The networks have passed up Producer Norman Lear’s new idea, too. [Referencing an earlier part of an article discussing syndicated television programming and the networks’ choice to skip “Space: 1999,” a Science Fiction program distributed as a syndicated program in 1975] “Mary Hartman, Mary Hartman” is a soap opera with a difference. In the first two episodes, Housewife Mary, the thirtyish, pigtailed and sex-starved heroine, receives a number of rude shocks. No sooner has she seen her boyish but impotent husband Tom off to work at the Fernwood auto plant and settled down to watch the soaps than her sister, Cathy, drops by. “Say,” observes Cathy, “your floors have waxy yellow buildup.” A stunned Mary replies: “But the can says it’s a lovely even glow.” Cathy knows what the matter is; “It’s Tom, isn’t it?”
Mary hardly has her breath back before her neighbor Loretta, an aspiring country singer and child bride of the bald but virile Charlie, drops by to report a mass murder. “The Lombardis, their three kids, two goats, and eight chickens.” An astonished Mary says, “What kind of madman would kill two goats and eight chickens?”
Fernwood Flasher. That night Mary snuggles up to Tom, who is in bed loading a pistol he has bought to protect his family from the mass murderer. She nibbles his ear. Barks Tom: “Cut it out.” Mary replies, “It’s been five weeks.” The Reader’s Digest has counseled her to assert herself, but Tom has different advice: “Act like a woman.” “You mean do nothing?” asks Mary. “That’s right,” says Tom.
Dawn has hardly broken over the unhappy Hartman household when the phone rings. It is the police, who have arrested Mary’s Grandpa Larkin as “the Fernwood Flasher.” A shocked Mary says, “I can’t talk now; I’m on the phone.” Meanwhile, Tom is at work being regaled by Charlie with the song that his Loretta wrote about mass murder – from the murderer’s point of view. “That’s not a subject for singing,” says Tom. “Course it is,” replies Charlie. “Country and western is all about real things like murder, amputations, faucets dripping in the night...” Then he breaks into “I’m an Engineer.”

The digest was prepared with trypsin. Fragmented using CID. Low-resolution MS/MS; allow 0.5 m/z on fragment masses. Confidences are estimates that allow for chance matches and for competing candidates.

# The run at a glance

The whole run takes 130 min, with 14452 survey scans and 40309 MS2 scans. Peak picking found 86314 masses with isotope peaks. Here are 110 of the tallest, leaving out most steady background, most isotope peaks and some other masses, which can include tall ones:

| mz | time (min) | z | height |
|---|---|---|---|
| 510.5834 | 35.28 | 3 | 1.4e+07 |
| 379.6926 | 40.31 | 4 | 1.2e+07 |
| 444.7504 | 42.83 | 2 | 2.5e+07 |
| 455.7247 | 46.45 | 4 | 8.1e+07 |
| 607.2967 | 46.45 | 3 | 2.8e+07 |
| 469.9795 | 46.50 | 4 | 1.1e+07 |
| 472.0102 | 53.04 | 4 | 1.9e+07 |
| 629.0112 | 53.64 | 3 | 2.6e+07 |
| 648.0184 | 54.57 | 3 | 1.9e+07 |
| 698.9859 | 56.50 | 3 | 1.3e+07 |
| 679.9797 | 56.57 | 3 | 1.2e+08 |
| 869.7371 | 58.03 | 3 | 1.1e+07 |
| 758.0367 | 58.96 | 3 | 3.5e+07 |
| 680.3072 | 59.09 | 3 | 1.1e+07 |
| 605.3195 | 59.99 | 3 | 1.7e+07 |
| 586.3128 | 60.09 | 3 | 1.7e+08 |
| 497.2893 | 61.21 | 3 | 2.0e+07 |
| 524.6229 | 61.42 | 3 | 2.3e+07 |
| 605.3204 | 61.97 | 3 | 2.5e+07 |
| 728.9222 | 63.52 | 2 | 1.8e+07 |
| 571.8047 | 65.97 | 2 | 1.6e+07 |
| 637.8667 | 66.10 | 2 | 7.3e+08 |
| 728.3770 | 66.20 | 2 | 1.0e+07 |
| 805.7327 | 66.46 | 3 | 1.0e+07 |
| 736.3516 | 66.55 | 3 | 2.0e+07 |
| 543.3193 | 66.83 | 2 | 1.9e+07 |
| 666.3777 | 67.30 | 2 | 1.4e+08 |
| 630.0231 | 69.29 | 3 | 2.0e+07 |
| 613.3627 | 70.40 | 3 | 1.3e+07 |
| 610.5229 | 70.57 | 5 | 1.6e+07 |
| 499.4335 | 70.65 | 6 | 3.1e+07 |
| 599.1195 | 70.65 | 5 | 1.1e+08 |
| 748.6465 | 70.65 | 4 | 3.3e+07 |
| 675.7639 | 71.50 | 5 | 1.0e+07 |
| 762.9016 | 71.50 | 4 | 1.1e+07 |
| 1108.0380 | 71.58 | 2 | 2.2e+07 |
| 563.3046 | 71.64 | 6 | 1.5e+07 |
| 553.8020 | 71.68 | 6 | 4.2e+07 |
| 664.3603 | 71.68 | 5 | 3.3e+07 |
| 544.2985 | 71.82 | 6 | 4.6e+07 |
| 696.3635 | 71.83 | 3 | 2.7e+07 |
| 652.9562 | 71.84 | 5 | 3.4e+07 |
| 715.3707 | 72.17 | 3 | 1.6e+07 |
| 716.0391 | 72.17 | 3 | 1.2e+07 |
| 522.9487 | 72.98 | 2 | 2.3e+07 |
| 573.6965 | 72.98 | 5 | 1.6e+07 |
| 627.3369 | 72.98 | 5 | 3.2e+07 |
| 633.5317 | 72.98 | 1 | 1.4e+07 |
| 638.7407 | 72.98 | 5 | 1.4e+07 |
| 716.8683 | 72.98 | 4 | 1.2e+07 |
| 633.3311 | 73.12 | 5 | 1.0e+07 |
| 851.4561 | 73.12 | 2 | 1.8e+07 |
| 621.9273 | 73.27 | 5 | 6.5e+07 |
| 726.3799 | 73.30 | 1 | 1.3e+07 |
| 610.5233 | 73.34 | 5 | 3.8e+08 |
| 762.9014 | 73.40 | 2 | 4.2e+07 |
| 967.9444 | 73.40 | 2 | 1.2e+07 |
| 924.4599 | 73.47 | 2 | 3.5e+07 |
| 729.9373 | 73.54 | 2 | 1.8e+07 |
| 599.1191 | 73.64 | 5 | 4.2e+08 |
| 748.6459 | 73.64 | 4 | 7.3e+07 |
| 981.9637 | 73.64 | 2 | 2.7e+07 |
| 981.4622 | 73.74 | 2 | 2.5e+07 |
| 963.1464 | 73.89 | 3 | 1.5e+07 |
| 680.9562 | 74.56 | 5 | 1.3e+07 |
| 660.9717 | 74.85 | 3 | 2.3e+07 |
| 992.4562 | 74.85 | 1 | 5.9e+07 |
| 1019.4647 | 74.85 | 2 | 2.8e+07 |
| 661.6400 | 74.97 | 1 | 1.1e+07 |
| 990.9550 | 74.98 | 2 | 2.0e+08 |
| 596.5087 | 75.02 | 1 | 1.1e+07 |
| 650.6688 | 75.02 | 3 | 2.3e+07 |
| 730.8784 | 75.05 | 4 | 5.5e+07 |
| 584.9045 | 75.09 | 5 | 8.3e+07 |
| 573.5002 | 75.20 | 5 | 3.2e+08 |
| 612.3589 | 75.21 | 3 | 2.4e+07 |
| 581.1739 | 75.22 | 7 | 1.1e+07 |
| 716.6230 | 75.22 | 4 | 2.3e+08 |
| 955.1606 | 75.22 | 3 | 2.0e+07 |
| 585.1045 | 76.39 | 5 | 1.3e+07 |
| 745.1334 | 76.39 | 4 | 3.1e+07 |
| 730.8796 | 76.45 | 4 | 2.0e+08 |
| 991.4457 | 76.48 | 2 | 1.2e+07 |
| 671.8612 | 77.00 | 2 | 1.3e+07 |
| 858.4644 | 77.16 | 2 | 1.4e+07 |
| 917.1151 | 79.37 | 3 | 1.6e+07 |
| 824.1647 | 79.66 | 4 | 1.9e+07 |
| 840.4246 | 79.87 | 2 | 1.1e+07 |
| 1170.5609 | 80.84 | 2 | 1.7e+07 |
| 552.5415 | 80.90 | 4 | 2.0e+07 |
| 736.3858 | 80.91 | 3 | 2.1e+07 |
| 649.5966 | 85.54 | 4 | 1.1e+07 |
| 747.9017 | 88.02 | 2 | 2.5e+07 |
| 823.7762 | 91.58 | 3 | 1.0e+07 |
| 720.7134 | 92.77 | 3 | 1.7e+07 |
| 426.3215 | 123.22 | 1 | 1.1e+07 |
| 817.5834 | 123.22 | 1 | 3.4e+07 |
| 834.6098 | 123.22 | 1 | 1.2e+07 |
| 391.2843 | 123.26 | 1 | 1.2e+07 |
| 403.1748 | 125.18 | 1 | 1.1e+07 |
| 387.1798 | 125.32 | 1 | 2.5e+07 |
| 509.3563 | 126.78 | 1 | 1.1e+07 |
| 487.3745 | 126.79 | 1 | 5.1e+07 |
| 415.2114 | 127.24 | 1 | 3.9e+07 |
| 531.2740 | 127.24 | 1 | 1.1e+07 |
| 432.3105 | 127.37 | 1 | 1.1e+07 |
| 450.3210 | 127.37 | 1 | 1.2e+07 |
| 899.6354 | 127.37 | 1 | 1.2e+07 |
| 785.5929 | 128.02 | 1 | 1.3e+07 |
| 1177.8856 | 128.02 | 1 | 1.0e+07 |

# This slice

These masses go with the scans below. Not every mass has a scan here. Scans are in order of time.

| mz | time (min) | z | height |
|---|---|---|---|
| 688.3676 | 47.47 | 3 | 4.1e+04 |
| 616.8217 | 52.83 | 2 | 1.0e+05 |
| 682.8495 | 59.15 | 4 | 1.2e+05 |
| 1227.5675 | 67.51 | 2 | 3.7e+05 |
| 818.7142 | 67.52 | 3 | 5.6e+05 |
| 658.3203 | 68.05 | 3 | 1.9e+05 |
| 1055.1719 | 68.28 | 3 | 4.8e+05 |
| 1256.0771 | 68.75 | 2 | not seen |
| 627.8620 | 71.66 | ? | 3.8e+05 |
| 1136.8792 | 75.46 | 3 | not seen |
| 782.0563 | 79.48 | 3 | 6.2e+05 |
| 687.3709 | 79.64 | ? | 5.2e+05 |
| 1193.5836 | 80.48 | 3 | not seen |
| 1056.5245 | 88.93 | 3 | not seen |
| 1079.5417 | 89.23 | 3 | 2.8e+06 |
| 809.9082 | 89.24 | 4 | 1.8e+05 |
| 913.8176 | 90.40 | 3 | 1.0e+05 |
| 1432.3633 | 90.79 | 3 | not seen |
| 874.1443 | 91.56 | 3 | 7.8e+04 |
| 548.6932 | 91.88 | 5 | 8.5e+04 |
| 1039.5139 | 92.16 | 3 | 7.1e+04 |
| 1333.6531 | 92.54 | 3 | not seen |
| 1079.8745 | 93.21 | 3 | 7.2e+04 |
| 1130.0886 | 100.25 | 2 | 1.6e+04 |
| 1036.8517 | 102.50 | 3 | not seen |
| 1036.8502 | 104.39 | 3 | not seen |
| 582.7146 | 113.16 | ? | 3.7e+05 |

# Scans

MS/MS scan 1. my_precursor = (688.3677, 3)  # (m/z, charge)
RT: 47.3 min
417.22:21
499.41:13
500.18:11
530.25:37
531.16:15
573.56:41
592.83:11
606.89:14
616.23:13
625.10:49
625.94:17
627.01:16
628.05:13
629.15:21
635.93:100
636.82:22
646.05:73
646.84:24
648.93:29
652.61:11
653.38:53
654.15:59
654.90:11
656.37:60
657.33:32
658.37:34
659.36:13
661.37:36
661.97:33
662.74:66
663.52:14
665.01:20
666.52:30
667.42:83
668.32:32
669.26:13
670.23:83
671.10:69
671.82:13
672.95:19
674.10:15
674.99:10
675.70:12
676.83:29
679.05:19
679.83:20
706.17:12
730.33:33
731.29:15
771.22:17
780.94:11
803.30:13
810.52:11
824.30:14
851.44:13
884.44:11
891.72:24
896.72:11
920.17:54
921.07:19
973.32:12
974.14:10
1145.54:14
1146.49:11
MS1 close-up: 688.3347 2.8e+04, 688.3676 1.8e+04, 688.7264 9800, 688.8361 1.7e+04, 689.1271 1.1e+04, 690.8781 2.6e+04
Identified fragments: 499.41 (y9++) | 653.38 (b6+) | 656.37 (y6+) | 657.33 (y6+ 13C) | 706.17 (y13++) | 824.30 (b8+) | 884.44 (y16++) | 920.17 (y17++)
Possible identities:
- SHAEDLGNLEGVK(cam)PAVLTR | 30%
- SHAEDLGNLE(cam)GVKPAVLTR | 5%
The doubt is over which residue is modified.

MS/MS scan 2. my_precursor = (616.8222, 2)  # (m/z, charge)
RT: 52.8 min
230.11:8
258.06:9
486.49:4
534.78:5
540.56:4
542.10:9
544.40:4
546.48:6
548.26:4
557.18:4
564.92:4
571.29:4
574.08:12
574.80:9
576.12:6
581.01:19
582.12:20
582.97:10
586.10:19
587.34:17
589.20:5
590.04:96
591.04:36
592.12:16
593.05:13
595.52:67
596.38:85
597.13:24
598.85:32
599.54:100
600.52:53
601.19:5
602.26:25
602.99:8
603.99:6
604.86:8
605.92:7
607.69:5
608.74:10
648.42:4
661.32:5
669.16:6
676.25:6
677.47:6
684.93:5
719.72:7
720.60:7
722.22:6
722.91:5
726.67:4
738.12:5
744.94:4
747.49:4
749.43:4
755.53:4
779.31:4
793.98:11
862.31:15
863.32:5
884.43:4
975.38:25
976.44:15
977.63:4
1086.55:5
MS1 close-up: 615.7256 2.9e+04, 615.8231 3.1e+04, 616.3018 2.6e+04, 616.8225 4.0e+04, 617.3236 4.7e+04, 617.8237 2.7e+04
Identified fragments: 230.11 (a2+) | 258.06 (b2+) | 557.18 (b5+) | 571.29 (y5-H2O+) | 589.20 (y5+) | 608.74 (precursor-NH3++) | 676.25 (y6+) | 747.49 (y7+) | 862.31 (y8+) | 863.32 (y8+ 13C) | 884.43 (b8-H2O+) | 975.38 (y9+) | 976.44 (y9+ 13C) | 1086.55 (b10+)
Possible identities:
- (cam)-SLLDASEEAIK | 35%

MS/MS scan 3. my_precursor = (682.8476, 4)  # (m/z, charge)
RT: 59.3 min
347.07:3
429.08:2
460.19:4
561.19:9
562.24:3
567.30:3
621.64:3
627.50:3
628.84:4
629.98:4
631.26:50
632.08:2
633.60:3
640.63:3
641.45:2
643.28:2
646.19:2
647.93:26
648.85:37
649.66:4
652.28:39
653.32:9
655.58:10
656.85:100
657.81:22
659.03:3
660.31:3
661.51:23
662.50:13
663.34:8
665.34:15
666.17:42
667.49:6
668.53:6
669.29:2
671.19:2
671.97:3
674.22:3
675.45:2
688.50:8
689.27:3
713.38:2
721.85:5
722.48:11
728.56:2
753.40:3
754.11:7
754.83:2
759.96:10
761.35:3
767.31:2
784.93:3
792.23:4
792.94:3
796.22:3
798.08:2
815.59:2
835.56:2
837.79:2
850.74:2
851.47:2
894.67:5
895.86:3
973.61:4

To the 9½ million soap followers, the fast and funny scenario may sound too good to be true. The average soap has a tortuously slow plot so full of digression that weeks can go by before the heroine is forced to decide whether to paint her nails pink or red. Sex and violence only simmer; it can take years for marriage and divorce merely to be broached.
For seven years, Norman Lear has longed to change all that. In between producing “Maude,” “Good Times,” and “The Jeffersons,” he mulled over the soaps. Then last fall CBS put up $100,000 for a couple of episodes. He told writers to work up something with mass murder, exhibitionism, and impotence. They thought he was joking, but he denies it: “It isn’t satire – that’s five minutes on a variety show. I wasn’t trying to get comedy from mass murder or impotence – they aren’t funny – but from people’s reactions to them.”
Finally, Ann Marcus, a veteran soap writer, came up with a script that met all Lear’s requirements. He then persuaded a reluctant Louise Lasser, Woody Allen’s ex-wife and co-star in Bananas, to play Mary. “I was a little afraid of the material at first,” says Lasser, whose lethargic portrayal of the permanently stunned Mary is a comic turn on its own. Before long, she fell in love with what she calls “the Frankenstein soap.”
So far, “Mary” has attracted inquiries from local stations, but no takers. Lear is a patient man, however. It took him four years to get rid of that show nobody even wanted to look at let alone buy. Its name: “All in the Family.”